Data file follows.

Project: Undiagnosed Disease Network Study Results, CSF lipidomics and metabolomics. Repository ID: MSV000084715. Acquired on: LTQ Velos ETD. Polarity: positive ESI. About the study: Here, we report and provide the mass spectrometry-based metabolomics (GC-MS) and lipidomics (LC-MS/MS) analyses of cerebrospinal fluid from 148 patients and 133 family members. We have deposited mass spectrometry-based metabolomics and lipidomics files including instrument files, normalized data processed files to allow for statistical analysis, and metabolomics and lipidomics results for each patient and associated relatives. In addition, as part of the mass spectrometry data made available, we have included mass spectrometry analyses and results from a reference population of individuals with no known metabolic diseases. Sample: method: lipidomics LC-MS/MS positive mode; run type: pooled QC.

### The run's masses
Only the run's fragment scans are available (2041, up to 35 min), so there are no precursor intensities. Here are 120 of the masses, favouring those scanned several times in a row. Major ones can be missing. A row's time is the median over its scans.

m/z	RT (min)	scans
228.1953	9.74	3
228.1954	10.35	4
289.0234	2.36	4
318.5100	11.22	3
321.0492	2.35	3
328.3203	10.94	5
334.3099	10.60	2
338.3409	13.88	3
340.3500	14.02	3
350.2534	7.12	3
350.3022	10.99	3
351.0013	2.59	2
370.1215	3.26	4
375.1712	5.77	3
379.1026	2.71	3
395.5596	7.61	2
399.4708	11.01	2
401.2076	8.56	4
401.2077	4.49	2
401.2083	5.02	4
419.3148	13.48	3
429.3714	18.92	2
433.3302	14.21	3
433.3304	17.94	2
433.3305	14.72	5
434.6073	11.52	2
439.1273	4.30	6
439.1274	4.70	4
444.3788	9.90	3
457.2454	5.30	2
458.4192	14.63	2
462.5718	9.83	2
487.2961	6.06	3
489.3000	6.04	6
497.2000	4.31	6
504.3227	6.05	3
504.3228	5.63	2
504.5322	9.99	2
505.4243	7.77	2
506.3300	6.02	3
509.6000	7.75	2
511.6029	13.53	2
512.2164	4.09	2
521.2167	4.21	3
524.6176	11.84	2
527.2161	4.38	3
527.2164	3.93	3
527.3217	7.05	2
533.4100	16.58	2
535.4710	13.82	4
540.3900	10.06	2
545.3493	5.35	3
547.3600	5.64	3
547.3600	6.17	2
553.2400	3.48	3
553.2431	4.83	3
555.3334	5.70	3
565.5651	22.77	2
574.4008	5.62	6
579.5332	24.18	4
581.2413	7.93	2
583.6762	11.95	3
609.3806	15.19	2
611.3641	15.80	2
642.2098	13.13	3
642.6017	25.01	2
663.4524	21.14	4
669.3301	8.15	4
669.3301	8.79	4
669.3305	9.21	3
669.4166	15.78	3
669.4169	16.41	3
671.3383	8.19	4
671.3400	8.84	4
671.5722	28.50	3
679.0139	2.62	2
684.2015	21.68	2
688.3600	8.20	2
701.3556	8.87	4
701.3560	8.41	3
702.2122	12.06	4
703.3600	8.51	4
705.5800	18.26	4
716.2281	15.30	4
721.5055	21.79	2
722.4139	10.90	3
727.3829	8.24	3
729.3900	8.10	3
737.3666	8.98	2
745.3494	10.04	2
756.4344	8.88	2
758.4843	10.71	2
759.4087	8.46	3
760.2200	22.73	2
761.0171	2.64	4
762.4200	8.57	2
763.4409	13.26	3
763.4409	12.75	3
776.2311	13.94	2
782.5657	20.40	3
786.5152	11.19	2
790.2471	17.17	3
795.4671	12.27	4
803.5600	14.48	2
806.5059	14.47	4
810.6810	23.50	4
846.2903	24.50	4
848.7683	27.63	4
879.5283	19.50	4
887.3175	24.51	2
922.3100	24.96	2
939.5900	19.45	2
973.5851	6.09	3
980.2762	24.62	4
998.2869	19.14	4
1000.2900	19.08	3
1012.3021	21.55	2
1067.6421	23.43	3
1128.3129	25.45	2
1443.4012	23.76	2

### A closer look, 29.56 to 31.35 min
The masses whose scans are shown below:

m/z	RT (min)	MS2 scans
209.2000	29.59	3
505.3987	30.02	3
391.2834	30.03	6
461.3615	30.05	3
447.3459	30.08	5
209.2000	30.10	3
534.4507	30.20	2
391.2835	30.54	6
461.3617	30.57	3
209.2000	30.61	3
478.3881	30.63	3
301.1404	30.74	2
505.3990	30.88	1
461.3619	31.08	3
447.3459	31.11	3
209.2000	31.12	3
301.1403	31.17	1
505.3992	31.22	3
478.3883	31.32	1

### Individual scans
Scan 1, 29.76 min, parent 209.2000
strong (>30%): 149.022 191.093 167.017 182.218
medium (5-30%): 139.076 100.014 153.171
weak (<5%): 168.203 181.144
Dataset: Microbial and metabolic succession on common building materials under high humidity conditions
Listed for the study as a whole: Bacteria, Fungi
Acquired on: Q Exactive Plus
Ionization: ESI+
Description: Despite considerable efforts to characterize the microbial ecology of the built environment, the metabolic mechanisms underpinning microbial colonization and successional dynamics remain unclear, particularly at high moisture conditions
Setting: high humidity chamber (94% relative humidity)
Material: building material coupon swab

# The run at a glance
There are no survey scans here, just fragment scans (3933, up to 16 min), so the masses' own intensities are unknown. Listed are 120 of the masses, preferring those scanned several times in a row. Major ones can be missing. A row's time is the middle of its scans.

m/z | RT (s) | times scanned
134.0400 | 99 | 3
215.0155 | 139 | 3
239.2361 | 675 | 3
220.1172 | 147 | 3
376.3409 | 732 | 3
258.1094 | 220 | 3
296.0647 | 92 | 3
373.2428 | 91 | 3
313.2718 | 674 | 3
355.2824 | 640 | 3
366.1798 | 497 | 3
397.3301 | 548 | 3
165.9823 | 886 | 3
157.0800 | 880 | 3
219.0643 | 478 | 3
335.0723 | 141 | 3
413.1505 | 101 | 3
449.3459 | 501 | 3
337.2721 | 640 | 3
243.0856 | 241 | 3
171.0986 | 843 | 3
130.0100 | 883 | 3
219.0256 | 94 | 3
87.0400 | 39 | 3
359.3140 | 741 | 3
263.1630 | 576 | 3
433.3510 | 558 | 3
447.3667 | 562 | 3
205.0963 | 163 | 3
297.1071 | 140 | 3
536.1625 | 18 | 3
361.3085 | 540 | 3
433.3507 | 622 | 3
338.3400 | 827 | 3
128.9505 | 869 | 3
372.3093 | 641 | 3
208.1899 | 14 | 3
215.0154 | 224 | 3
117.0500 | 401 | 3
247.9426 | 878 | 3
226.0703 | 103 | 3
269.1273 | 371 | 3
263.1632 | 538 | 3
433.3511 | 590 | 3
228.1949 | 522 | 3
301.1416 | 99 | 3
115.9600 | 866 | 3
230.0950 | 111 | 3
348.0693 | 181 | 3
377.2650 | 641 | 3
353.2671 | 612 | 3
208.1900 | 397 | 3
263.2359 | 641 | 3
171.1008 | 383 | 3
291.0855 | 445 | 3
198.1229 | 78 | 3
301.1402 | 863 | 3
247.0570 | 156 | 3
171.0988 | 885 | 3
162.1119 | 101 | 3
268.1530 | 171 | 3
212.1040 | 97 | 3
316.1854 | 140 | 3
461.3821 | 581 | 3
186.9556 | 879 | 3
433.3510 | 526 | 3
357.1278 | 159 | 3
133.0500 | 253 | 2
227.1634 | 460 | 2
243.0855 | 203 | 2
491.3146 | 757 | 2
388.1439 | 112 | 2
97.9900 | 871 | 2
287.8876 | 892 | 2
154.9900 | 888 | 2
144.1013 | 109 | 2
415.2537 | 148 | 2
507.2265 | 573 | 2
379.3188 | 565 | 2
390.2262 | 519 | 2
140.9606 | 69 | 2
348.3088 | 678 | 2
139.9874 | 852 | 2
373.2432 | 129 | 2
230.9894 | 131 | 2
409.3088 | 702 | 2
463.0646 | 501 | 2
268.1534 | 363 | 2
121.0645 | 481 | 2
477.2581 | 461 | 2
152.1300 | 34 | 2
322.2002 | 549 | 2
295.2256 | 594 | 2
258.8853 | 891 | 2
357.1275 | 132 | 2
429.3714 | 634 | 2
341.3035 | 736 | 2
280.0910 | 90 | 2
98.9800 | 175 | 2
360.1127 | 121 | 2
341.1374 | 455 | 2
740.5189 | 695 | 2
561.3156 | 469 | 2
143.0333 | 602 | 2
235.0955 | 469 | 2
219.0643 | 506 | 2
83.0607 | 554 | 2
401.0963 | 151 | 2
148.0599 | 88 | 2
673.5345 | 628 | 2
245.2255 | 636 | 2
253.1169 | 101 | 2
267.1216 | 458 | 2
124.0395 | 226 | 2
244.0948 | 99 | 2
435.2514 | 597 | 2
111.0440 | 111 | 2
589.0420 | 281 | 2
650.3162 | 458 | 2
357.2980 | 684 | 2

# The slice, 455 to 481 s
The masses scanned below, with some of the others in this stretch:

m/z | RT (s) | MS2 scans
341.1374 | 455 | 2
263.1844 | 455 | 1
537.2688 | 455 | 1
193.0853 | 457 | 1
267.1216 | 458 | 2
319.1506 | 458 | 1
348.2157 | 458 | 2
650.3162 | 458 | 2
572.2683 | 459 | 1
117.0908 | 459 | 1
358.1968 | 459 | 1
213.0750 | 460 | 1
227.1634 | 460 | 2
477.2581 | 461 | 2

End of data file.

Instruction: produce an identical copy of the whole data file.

Project: Undiagnosed Disease Network Study Results, CSF lipidomics and metabolomics. Repository ID: MSV000084715. Acquired on: LTQ Velos ETD. Polarity: positive ESI. About the study: Here, we report and provide the mass spectrometry-based metabolomics (GC-MS) and lipidomics (LC-MS/MS) analyses of cerebrospinal fluid from 148 patients and 133 family members. We have deposited mass spectrometry-based metabolomics and lipidomics files including instrument files, normalized data processed files to allow for statistical analysis, and metabolomics and lipidomics results for each patient and associated relatives. In addition, as part of the mass spectrometry data made available, we have included mass spectrometry analyses and results from a reference population of individuals with no known metabolic diseases. Sample: method: lipidomics LC-MS/MS positive mode; run type: pooled QC.

### The run's masses
Only the run's fragment scans are available (2041, up to 35 min), so there are no precursor intensities. Here are 120 of the masses, favouring those scanned several times in a row. Major ones can be missing. A row's time is the median over its scans.

m/z	RT (min)	scans
228.1953	9.74	3
228.1954	10.35	4
289.0234	2.36	4
318.5100	11.22	3
321.0492	2.35	3
328.3203	10.94	5
334.3099	10.60	2
338.3409	13.88	3
340.3500	14.02	3
350.2534	7.12	3
350.3022	10.99	3
351.0013	2.59	2
370.1215	3.26	4
375.1712	5.77	3
379.1026	2.71	3
395.5596	7.61	2
399.4708	11.01	2
401.2076	8.56	4
401.2077	4.49	2
401.2083	5.02	4
419.3148	13.48	3
429.3714	18.92	2
433.3302	14.21	3
433.3304	17.94	2
433.3305	14.72	5
434.6073	11.52	2
439.1273	4.30	6
439.1274	4.70	4
444.3788	9.90	3
457.2454	5.30	2
458.4192	14.63	2
462.5718	9.83	2
487.2961	6.06	3
489.3000	6.04	6
497.2000	4.31	6
504.3227	6.05	3
504.3228	5.63	2
504.5322	9.99	2
505.4243	7.77	2
506.3300	6.02	3
509.6000	7.75	2
511.6029	13.53	2
512.2164	4.09	2
521.2167	4.21	3
524.6176	11.84	2
527.2161	4.38	3
527.2164	3.93	3
527.3217	7.05	2
533.4100	16.58	2
535.4710	13.82	4
540.3900	10.06	2
545.3493	5.35	3
547.3600	5.64	3
547.3600	6.17	2
553.2400	3.48	3
553.2431	4.83	3
555.3334	5.70	3
565.5651	22.77	2
574.4008	5.62	6
579.5332	24.18	4
581.2413	7.93	2
583.6762	11.95	3
609.3806	15.19	2
611.3641	15.80	2
642.2098	13.13	3
642.6017	25.01	2
663.4524	21.14	4
669.3301	8.15	4
669.3301	8.79	4
669.3305	9.21	3
669.4166	15.78	3
669.4169	16.41	3
671.3383	8.19	4
671.3400	8.84	4
671.5722	28.50	3
679.0139	2.62	2
684.2015	21.68	2
688.3600	8.20	2
701.3556	8.87	4
701.3560	8.41	3
702.2122	12.06	4
703.3600	8.51	4
705.5800	18.26	4
716.2281	15.30	4
721.5055	21.79	2
722.4139	10.90	3
727.3829	8.24	3
729.3900	8.10	3
737.3666	8.98	2
745.3494	10.04	2
756.4344	8.88	2
758.4843	10.71	2
759.4087	8.46	3
760.2200	22.73	2
761.0171	2.64	4
762.4200	8.57	2
763.4409	13.26	3
763.4409	12.75	3
776.2311	13.94	2
782.5657	20.40	3
786.5152	11.19	2
790.2471	17.17	3
795.4671	12.27	4
803.5600	14.48	2
806.5059	14.47	4
810.6810	23.50	4
846.2903	24.50	4
848.7683	27.63	4
879.5283	19.50	4
887.3175	24.51	2
922.3100	24.96	2
939.5900	19.45	2
973.5851	6.09	3
980.2762	24.62	4
998.2869	19.14	4
1000.2900	19.08	3
1012.3021	21.55	2
1067.6421	23.43	3
1128.3129	25.45	2
1443.4012	23.76	2

### A closer look, 29.56 to 31.35 min
The masses whose scans are shown below:

m/z	RT (min)	MS2 scans
209.2000	29.59	3
505.3987	30.02	3
391.2834	30.03	6
461.3615	30.05	3
447.3459	30.08	5
209.2000	30.10	3
534.4507	30.20	2
391.2835	30.54	6
461.3617	30.57	3
209.2000	30.61	3
478.3881	30.63	3
301.1404	30.74	2
505.3990	30.88	1
461.3619	31.08	3
447.3459	31.11	3
209.2000	31.12	3
301.1403	31.17	1
505.3992	31.22	3
478.3883	31.32	1

### Individual scans
Scan 1, 29.76 min, parent 209.2000
strong (>30%): 149.022 191.093 167.017 182.218
medium (5-30%): 139.076 100.014 153.171
weak (<5%): 168.203 181.144
Dataset: Microbial and metabolic succession on common building materials under high humidity conditions
Listed for the study as a whole: Bacteria, Fungi
Acquired on: Q Exactive Plus
Ionization: ESI+
Description: Despite considerable efforts to characterize the microbial ecology of the built environment, the metabolic mechanisms underpinning microbial colonization and successional dynamics remain unclear, particularly at high moisture conditions
Setting: high humidity chamber (94% relative humidity)
Material: building material coupon swab

# The run at a glance
There are no survey scans here, just fragment scans (3933, up to 16 min), so the masses' own intensities are unknown. Listed are 120 of the masses, preferring those scanned several times in a row. Major ones can be missing. A row's time is the middle of its scans.

m/z | RT (s) | times scanned
134.0400 | 99 | 3
215.0155 | 139 | 3
239.2361 | 675 | 3
220.1172 | 147 | 3
376.3409 | 732 | 3
258.1094 | 220 | 3
296.0647 | 92 | 3
373.2428 | 91 | 3
313.2718 | 674 | 3
355.2824 | 640 | 3
366.1798 | 497 | 3
397.3301 | 548 | 3
165.9823 | 886 | 3
157.0800 | 880 | 3
219.0643 | 478 | 3
335.0723 | 141 | 3
413.1505 | 101 | 3
449.3459 | 501 | 3
337.2721 | 640 | 3
243.0856 | 241 | 3
171.0986 | 843 | 3
130.0100 | 883 | 3
219.0256 | 94 | 3
87.0400 | 39 | 3
359.3140 | 741 | 3
263.1630 | 576 | 3
433.3510 | 558 | 3
447.3667 | 562 | 3
205.0963 | 163 | 3
297.1071 | 140 | 3
536.1625 | 18 | 3
361.3085 | 540 | 3
433.3507 | 622 | 3
338.3400 | 827 | 3
128.9505 | 869 | 3
372.3093 | 641 | 3
208.1899 | 14 | 3
215.0154 | 224 | 3
117.0500 | 401 | 3
247.9426 | 878 | 3
226.0703 | 103 | 3
269.1273 | 371 | 3
263.1632 | 538 | 3
433.3511 | 590 | 3
228.1949 | 522 | 3
301.1416 | 99 | 3
115.9600 | 866 | 3
230.0950 | 111 | 3
348.0693 | 181 | 3
377.2650 | 641 | 3
353.2671 | 612 | 3
208.1900 | 397 | 3
263.2359 | 641 | 3
171.1008 | 383 | 3
291.0855 | 445 | 3
198.1229 | 78 | 3
301.1402 | 863 | 3
247.0570 | 156 | 3
171.0988 | 885 | 3
162.1119 | 101 | 3
268.1530 | 171 | 3
212.1040 | 97 | 3
316.1854 | 140 | 3
461.3821 | 581 | 3
186.9556 | 879 | 3
433.3510 | 526 | 3
357.1278 | 159 | 3
133.0500 | 253 | 2
227.1634 | 460 | 2
243.0855 | 203 | 2
491.3146 | 757 | 2
388.1439 | 112 | 2
97.9900 | 871 | 2
287.8876 | 892 | 2
154.9900 | 888 | 2
144.1013 | 109 | 2
415.2537 | 148 | 2
507.2265 | 573 | 2
379.3188 | 565 | 2
390.2262 | 519 | 2
140.9606 | 69 | 2
348.3088 | 678 | 2
139.9874 | 852 | 2
373.2432 | 129 | 2
230.9894 | 131 | 2
409.3088 | 702 | 2
463.0646 | 501 | 2
268.1534 | 363 | 2
121.0645 | 481 | 2
477.2581 | 461 | 2
152.1300 | 34 | 2
322.2002 | 549 | 2
295.2256 | 594 | 2
258.8853 | 891 | 2
357.1275 | 132 | 2
429.3714 | 634 | 2
341.3035 | 736 | 2
280.0910 | 90 | 2
98.9800 | 175 | 2
360.1127 | 121 | 2
341.1374 | 455 | 2
740.5189 | 695 | 2
561.3156 | 469 | 2
143.0333 | 602 | 2
235.0955 | 469 | 2
219.0643 | 506 | 2
83.0607 | 554 | 2
401.0963 | 151 | 2
148.0599 | 88 | 2
673.5345 | 628 | 2
245.2255 | 636 | 2
253.1169 | 101 | 2
267.1216 | 458 | 2
124.0395 | 226 | 2
244.0948 | 99 | 2
435.2514 | 597 | 2
111.0440 | 111 | 2
589.0420 | 281 | 2
650.3162 | 458 | 2
357.2980 | 684 | 2

# The slice, 455 to 481 s
The masses scanned below, with some of the others in this stretch:

m/z | RT (s) | MS2 scans
341.1374 | 455 | 2
263.1844 | 455 | 1
537.2688 | 455 | 1
193.0853 | 457 | 1
267.1216 | 458 | 2
319.1506 | 458 | 1
348.2157 | 458 | 2
650.3162 | 458 | 2
572.2683 | 459 | 1
117.0908 | 459 | 1
358.1968 | 459 | 1
213.0750 | 460 | 1
227.1634 | 460 | 2
477.2581 | 461 | 2